Authorities step up efforts to separate tourists from bears in Haines, Alaska

Sue Folletti owns an inn overlooking the Chilkoot River and says she's seen some questionable bear-viewing over the years. 'It runs about as close to stupidity as I can come to.'

Tourist behaviour 'runs about as close to stupidity as I can come to,' says local innkeeper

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      At the Chilkoot River near Haines, Alaska, it's not uncommon to see people fishing, tourists taking photos and grizzly bears all standing in close proximity. 

      Sue Folletti has seen people get a little too close.

      "When the fish run heavier, there's a lot of traffic. A lot of people want to see the bears when they're showing," she says.

      Folletti owns an inn overlooking the river and says she's seen some questionable bear-viewing over the years. Once someone walked between a bear and its cubs to take photos.

      "It runs about as close to stupidity as I can come to," she says.

      "I feel like people don't pay attention to many safety measures. Many people get way too close. There are bear monitors out there but a lot of times people won't listen to them. It gets dangerous every once in a while but nobody's been hurt, yet."

      Tourists crowd to see the wildlife. A narrow corridor near Haines, Alaska, is often busy during the tourism season, especially when the salmon are running. (Claudiane Samson / Radio-Canada)

      The borough of Haines is trying to address the problem.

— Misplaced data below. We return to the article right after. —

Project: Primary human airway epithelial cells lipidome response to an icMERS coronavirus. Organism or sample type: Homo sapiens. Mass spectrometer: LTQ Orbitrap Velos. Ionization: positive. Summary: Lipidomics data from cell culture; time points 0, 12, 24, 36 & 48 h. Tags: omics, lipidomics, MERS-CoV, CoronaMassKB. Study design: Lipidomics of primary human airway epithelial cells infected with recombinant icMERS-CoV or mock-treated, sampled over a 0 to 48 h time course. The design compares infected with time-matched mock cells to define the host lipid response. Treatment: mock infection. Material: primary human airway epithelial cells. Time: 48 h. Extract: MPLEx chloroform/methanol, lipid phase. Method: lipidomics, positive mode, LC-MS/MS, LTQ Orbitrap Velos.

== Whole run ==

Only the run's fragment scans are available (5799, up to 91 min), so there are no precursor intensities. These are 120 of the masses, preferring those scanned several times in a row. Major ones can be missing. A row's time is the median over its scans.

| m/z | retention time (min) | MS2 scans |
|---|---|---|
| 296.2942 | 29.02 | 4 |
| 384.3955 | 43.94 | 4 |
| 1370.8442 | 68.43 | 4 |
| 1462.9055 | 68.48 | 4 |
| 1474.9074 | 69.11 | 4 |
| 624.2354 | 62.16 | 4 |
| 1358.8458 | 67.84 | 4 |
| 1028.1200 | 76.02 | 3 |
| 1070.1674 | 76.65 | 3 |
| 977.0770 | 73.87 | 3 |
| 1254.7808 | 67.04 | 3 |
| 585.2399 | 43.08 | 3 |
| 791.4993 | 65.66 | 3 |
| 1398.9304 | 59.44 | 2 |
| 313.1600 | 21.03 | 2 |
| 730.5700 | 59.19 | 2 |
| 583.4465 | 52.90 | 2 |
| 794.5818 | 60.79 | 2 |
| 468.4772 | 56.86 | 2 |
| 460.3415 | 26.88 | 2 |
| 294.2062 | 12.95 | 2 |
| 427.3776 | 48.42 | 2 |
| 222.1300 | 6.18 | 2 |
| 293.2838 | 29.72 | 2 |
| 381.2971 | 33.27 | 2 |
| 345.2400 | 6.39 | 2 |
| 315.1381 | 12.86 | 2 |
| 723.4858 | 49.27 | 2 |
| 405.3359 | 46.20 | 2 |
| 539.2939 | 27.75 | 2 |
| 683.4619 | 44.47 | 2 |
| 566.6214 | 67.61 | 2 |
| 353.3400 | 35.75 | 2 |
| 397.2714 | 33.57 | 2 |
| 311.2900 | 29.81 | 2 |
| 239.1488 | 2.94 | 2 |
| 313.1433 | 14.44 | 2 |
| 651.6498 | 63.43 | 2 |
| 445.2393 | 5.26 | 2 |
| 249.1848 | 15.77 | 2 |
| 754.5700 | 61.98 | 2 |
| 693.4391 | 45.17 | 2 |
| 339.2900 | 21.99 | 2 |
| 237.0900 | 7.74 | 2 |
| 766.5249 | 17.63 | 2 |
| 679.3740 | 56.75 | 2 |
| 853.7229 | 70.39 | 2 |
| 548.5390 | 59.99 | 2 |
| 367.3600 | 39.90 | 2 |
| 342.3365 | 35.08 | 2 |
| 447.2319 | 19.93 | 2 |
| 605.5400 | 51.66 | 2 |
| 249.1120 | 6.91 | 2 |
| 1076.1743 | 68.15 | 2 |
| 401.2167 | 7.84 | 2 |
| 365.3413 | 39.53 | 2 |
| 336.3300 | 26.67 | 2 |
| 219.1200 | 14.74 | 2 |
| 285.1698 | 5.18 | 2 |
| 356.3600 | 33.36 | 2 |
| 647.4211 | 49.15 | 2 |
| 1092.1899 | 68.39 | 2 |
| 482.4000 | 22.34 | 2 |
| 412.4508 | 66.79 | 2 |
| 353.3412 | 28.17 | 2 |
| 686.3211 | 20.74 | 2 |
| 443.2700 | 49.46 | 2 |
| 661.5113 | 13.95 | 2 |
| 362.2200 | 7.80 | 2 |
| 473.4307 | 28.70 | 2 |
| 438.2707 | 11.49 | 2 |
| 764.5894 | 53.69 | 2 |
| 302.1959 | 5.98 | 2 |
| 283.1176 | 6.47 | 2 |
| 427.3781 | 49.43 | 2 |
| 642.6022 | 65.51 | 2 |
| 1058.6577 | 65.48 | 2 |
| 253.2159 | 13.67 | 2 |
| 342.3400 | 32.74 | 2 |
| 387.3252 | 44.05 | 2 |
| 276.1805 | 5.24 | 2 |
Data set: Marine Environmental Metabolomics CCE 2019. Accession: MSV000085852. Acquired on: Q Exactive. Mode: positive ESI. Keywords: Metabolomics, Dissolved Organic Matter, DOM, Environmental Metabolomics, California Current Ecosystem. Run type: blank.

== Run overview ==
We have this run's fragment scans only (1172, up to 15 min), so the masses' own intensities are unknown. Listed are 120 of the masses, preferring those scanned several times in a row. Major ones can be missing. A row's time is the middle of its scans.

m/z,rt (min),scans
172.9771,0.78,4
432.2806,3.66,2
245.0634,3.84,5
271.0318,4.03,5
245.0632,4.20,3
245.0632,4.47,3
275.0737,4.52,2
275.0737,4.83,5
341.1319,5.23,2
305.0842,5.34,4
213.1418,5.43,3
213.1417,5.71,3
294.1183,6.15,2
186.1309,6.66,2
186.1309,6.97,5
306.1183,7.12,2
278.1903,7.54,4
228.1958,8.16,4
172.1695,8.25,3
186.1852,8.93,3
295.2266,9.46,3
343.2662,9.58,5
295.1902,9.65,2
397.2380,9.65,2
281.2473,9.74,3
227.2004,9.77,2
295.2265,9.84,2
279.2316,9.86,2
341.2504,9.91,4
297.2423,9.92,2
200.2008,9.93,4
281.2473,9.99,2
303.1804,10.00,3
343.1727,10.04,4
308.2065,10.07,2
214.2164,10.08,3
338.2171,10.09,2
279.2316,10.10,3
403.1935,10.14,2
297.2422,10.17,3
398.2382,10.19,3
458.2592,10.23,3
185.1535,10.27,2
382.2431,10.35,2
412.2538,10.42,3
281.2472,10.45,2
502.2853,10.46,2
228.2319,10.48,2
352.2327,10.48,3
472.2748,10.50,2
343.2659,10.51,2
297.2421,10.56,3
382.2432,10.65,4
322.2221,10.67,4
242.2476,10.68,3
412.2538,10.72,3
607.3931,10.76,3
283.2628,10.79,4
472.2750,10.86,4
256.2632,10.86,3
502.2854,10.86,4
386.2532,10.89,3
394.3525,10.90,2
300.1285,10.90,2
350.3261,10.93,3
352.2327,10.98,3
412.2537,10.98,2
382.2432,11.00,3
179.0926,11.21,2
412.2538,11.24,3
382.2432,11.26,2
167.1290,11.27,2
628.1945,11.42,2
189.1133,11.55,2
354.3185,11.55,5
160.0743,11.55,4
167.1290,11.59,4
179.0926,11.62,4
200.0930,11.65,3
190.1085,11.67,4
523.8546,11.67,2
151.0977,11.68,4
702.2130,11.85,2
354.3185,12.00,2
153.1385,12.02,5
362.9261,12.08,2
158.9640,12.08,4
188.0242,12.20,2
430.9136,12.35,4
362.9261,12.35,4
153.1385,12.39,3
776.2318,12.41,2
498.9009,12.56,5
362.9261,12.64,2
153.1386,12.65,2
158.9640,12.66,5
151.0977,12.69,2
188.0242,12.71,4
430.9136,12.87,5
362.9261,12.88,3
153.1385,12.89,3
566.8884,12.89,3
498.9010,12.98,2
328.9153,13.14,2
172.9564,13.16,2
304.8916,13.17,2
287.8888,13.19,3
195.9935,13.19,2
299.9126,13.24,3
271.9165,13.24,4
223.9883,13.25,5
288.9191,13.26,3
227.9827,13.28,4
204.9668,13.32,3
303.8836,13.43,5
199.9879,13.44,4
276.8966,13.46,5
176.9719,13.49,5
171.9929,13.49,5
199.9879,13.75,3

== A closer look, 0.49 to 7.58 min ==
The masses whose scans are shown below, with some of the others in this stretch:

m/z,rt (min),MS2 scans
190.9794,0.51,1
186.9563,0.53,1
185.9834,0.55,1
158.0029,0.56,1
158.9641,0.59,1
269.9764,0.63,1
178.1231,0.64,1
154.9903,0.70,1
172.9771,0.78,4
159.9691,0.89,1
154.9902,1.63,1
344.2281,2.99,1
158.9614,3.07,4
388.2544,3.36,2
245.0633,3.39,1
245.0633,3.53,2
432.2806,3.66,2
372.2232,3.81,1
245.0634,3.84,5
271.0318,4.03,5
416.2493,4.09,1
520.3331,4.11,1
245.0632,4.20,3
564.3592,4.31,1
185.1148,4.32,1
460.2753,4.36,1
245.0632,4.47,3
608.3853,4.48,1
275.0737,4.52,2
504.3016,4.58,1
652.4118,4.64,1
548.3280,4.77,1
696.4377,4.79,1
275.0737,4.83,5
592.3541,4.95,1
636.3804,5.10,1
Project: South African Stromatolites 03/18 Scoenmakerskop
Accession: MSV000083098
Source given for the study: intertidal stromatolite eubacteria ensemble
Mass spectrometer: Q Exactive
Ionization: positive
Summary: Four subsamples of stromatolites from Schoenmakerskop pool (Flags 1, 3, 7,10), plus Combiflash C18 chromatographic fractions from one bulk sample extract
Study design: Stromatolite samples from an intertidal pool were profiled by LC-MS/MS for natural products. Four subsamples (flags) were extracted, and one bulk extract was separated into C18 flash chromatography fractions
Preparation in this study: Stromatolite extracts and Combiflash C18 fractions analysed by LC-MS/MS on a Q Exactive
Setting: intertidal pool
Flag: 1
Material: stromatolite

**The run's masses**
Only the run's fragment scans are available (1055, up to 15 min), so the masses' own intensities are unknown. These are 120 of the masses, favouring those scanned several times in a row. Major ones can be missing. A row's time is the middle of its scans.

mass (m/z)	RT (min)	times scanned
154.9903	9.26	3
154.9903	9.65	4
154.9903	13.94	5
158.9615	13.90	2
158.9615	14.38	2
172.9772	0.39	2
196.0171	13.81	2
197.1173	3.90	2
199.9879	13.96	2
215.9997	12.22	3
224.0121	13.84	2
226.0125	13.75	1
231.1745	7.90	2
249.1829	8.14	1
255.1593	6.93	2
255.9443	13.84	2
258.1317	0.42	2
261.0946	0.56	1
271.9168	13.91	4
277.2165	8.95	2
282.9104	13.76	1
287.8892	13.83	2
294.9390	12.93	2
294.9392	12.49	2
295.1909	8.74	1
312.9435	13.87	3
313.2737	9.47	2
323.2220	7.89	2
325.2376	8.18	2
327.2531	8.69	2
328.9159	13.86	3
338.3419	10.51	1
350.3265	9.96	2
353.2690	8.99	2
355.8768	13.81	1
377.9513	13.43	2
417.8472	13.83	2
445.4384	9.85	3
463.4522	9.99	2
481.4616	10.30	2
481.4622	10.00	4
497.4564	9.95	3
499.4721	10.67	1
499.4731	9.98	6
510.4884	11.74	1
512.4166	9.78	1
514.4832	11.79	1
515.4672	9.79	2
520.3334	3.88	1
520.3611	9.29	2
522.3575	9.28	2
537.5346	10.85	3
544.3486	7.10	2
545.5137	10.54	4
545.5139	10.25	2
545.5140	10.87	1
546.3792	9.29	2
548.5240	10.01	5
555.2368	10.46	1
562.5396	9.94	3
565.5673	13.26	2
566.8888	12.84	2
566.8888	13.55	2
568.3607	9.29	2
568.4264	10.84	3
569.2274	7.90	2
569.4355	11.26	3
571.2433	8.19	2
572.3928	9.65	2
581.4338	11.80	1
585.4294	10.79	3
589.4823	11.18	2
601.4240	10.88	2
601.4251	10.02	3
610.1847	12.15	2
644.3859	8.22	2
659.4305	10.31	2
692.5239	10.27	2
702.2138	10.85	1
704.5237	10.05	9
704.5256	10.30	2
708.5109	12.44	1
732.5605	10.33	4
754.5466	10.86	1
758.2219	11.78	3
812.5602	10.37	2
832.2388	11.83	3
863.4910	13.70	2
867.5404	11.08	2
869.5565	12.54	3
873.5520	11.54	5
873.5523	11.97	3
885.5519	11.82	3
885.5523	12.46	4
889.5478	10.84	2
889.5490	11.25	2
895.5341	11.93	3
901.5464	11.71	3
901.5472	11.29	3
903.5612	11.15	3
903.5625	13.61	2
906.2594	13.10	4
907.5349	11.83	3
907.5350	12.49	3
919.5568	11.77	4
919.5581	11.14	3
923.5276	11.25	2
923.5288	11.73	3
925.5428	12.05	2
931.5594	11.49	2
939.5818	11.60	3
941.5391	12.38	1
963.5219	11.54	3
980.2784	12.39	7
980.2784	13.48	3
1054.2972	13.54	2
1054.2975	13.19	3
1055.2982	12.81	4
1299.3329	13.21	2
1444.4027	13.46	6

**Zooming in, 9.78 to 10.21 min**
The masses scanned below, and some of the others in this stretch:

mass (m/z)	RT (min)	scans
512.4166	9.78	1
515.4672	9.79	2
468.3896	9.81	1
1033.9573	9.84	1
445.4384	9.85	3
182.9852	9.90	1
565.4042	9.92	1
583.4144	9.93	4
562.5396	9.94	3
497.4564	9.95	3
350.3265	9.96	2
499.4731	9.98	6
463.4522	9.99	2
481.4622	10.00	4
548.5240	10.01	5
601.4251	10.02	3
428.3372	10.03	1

Leslie Ross, tourism director with the Haines Convention and Visitor Bureau says the borough has hired someone to help with bear safety. The measure is partly a reaction to state budget cuts, which have meant fewer Park Rangers in the area.

      "The Haines borough has funded an additional person to be at the Chilkoot, just to help monitor these conditions and to make sure people aren't getting too close, that people aren't parking in the wrong areas," she says.

      Ross says so far the grizzlies haven't shown signs of aggression, as they seem to be focused on finding fish. However the presence of visitors is a concern. 

      "It's probably the most accessible bear-viewing area anywhere in Alaska. You can just drive up and watch a bear feeding in the river, so there's constantly concerns and efforts to make sure that visitors aren't getting too close to the bears," says Ross.

      New bear-viewing platforms could be built as early as this fall or next spring.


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